Christmas lights remind me of my dad. When I was young and he would drive me to and from evening activities, we would play a game of estimating the number of lit houses we would pass during our commute. Before departing our location, each of us would hedge a guess and then as we drove, I’d count aloud the number of adorned houses with their decorative lights on. Dad would help me spot the houses too, but as the driver focused on the road, eyeing the properties was primarily my role. I had very little patience in the car and drives were always boring, that is, except for the month or so when we could play the Christmas lights game. Suddenly, the drives became more fun and felt shorter. Even though all of my activities were located in a relatively small radius around my hometown, my ADHD or some other cause always made them feel epic. I think that was the secret to my success. In all of the years we played, over each and every drive, I think my record was one loss; Dad always underestimated. I would either overestimate or underestimate but my guess was always closer, save for the one upset. Either I had more confidence that people partake in holiday decorations or I envisioned a longer drive than Dad because of my concept of a “long time” in the car, but I was always choosing higher numbers and beating him. (We didn’t have any sort of rule that if you’re guess was exceeded, you automatically lost. It was simply closest guess wins.)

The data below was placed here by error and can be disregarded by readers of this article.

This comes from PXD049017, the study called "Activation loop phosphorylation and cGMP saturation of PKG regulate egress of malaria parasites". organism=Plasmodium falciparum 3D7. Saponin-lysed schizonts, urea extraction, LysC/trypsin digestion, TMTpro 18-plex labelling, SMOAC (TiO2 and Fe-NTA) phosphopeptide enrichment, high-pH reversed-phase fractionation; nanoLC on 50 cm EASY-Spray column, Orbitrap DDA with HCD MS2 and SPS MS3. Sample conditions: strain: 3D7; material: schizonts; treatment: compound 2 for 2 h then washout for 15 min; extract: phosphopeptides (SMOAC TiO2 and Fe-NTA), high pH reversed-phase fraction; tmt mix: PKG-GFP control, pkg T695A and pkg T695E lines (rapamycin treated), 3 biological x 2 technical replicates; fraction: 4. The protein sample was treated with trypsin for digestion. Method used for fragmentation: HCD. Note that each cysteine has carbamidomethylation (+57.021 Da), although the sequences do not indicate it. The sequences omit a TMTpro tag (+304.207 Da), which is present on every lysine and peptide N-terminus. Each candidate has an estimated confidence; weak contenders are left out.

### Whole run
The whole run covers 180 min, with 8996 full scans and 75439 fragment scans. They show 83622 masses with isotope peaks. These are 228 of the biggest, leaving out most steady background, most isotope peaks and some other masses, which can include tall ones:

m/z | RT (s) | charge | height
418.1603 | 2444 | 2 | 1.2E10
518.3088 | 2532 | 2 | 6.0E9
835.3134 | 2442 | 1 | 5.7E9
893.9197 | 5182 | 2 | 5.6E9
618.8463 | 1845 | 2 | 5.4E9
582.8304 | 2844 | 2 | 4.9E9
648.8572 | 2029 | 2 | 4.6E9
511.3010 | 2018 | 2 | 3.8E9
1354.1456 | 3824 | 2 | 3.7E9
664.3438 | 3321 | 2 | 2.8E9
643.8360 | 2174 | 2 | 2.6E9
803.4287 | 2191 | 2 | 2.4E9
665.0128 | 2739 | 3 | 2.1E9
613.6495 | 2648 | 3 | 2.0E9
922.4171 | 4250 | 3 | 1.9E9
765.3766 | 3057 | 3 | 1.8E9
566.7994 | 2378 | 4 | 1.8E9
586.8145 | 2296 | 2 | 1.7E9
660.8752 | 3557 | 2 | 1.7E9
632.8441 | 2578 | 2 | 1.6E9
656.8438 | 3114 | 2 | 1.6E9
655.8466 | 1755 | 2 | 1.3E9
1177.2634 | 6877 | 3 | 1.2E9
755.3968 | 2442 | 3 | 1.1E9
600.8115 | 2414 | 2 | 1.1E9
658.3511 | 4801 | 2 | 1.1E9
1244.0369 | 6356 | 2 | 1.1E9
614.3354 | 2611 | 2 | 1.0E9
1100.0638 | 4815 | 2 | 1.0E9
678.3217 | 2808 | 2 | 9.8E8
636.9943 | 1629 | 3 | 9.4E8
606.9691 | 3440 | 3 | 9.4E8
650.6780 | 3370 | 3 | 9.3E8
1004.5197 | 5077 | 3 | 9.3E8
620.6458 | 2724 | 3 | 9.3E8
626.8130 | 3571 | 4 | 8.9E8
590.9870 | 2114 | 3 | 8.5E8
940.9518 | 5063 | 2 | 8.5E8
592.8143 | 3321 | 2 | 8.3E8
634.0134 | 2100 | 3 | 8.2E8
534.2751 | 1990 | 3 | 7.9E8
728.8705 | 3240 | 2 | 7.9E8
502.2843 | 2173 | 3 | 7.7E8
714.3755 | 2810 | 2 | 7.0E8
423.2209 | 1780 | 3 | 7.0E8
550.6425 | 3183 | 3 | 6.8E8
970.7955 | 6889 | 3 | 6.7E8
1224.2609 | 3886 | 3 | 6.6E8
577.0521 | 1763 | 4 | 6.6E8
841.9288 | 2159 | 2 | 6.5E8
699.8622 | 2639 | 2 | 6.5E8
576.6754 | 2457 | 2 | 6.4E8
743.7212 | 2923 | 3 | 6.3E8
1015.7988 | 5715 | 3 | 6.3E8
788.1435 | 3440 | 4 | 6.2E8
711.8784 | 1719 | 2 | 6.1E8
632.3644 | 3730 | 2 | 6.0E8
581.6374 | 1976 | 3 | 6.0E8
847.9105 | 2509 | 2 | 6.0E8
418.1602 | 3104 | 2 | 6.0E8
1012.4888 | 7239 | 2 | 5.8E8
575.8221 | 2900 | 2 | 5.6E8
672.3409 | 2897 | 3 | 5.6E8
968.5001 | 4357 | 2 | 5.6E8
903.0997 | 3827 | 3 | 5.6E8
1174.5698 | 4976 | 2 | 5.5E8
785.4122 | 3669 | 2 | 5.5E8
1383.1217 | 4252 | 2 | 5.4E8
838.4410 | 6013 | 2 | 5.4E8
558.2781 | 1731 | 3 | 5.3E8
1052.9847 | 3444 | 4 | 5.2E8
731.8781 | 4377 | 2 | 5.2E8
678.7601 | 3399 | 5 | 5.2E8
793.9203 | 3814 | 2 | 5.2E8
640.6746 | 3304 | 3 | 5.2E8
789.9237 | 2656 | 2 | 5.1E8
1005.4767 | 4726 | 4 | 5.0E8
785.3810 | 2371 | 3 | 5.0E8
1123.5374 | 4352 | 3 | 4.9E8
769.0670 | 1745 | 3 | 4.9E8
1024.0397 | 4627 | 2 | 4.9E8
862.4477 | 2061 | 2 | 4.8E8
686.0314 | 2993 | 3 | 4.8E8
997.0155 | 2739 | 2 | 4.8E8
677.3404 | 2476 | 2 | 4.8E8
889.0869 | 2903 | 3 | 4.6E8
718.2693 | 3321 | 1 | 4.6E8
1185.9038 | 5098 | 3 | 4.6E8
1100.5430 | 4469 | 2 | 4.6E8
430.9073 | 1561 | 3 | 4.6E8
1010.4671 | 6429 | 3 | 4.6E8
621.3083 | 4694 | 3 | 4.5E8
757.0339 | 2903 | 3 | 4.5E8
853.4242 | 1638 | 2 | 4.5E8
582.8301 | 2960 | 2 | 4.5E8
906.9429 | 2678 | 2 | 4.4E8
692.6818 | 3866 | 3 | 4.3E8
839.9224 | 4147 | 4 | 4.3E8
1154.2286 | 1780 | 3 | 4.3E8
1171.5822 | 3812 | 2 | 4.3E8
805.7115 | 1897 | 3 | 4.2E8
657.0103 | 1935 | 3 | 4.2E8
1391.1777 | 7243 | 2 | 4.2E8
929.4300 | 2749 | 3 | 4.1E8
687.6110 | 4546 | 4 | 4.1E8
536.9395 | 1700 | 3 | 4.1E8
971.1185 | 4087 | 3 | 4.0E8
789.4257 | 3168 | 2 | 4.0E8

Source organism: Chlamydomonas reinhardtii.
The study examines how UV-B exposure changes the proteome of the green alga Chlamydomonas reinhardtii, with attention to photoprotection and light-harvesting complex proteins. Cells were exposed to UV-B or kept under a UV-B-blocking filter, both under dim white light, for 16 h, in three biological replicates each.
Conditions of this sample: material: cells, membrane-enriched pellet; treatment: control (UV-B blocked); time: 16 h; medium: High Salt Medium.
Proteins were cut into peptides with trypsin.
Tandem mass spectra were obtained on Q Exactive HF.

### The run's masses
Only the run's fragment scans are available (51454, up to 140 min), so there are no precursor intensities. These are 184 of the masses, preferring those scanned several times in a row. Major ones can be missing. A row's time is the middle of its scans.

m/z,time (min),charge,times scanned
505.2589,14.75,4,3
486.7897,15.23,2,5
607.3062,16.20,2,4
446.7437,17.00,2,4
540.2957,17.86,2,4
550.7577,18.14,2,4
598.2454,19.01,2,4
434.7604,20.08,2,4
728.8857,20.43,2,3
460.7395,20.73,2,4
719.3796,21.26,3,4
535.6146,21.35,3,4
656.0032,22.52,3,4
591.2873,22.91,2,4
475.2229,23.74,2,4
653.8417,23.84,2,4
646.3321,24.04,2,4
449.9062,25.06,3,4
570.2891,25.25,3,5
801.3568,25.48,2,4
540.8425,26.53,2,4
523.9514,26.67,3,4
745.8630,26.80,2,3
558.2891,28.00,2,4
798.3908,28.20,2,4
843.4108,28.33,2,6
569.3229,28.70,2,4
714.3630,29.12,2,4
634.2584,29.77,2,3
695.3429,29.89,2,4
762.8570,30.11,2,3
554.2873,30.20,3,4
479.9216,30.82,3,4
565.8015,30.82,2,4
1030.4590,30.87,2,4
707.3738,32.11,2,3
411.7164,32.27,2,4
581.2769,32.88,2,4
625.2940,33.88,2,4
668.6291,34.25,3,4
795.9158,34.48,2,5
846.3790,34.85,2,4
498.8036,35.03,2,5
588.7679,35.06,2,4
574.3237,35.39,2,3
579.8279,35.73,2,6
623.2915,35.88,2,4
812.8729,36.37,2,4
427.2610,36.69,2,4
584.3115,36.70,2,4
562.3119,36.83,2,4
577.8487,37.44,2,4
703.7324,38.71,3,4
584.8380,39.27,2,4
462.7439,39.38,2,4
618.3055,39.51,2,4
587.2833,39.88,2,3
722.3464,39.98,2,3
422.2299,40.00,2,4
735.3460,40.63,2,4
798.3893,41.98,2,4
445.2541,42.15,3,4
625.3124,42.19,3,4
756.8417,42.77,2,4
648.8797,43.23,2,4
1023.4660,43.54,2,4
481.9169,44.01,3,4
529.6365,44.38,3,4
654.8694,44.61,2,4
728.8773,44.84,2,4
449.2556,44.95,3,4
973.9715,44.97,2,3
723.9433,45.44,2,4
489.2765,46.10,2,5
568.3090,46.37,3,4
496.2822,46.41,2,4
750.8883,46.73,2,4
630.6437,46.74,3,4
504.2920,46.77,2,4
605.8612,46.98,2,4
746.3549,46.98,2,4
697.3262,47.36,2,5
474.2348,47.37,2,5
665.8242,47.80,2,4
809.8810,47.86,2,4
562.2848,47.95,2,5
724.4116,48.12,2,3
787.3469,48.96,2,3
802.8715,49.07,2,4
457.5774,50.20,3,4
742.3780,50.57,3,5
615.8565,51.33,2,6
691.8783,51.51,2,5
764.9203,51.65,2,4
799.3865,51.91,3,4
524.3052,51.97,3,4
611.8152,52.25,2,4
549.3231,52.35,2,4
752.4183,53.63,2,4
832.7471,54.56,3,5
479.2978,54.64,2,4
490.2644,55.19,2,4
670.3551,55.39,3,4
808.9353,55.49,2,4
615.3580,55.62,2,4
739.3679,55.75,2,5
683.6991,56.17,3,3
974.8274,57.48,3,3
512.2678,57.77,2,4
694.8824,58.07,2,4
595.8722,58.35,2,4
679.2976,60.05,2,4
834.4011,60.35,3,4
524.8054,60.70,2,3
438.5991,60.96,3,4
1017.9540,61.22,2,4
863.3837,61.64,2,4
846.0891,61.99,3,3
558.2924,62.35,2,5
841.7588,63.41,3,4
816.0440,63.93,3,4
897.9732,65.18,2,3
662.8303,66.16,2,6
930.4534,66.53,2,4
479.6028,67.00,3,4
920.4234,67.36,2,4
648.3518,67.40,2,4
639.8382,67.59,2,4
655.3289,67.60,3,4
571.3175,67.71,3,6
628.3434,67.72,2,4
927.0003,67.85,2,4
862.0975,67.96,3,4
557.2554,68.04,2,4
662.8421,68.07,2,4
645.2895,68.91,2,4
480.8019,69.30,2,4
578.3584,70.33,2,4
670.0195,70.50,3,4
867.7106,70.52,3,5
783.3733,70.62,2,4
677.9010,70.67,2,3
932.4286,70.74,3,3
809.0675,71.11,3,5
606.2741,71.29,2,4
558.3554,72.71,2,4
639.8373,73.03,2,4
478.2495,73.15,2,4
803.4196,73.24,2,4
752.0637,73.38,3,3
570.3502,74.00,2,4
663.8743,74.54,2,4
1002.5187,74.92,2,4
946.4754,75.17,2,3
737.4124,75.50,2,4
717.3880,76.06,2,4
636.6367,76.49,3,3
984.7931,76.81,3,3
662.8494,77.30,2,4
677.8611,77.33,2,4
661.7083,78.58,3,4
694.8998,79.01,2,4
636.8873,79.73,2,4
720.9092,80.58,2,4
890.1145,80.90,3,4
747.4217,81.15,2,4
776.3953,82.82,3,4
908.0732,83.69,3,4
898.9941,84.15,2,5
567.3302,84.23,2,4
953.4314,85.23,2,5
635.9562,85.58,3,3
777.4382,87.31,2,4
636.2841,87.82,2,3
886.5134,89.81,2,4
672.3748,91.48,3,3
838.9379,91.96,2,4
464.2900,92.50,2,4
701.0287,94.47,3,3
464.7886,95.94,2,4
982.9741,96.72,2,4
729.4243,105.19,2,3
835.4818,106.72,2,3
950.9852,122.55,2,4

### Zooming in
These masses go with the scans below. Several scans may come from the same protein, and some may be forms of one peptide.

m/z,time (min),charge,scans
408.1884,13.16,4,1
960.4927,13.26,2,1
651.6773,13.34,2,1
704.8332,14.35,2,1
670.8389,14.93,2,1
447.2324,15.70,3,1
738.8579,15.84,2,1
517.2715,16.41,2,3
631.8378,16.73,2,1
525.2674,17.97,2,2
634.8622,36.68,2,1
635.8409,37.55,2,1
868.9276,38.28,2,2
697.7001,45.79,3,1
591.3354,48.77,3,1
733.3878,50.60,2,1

The reason I look back fondly on those drives isn’t because of my clear dominance in the game and enjoyment of racking up victories, although that was a nice perk. Instead, I cherish the beautiful memories of those times in the car with Dad. Often going to and from oboe lessons, my job in town, or practice. We’d blast the heat in the car and listen to the radio, often the smooth voice of Delilah and the love songs she DJ’ed. We’d talk a little about our days and comment on how tasteful or gaudy the holiday decorations appeared. I’m glad to have such a beautiful memory with something so ubiquitous this time of year. Since I hate winter, the Christmas lights are a bright spot, an oasis in that sea of discomfort. Each lit house I see reminds me of the love that filled our house when I was young, about the bonds we share as a family, and about the magic of the season.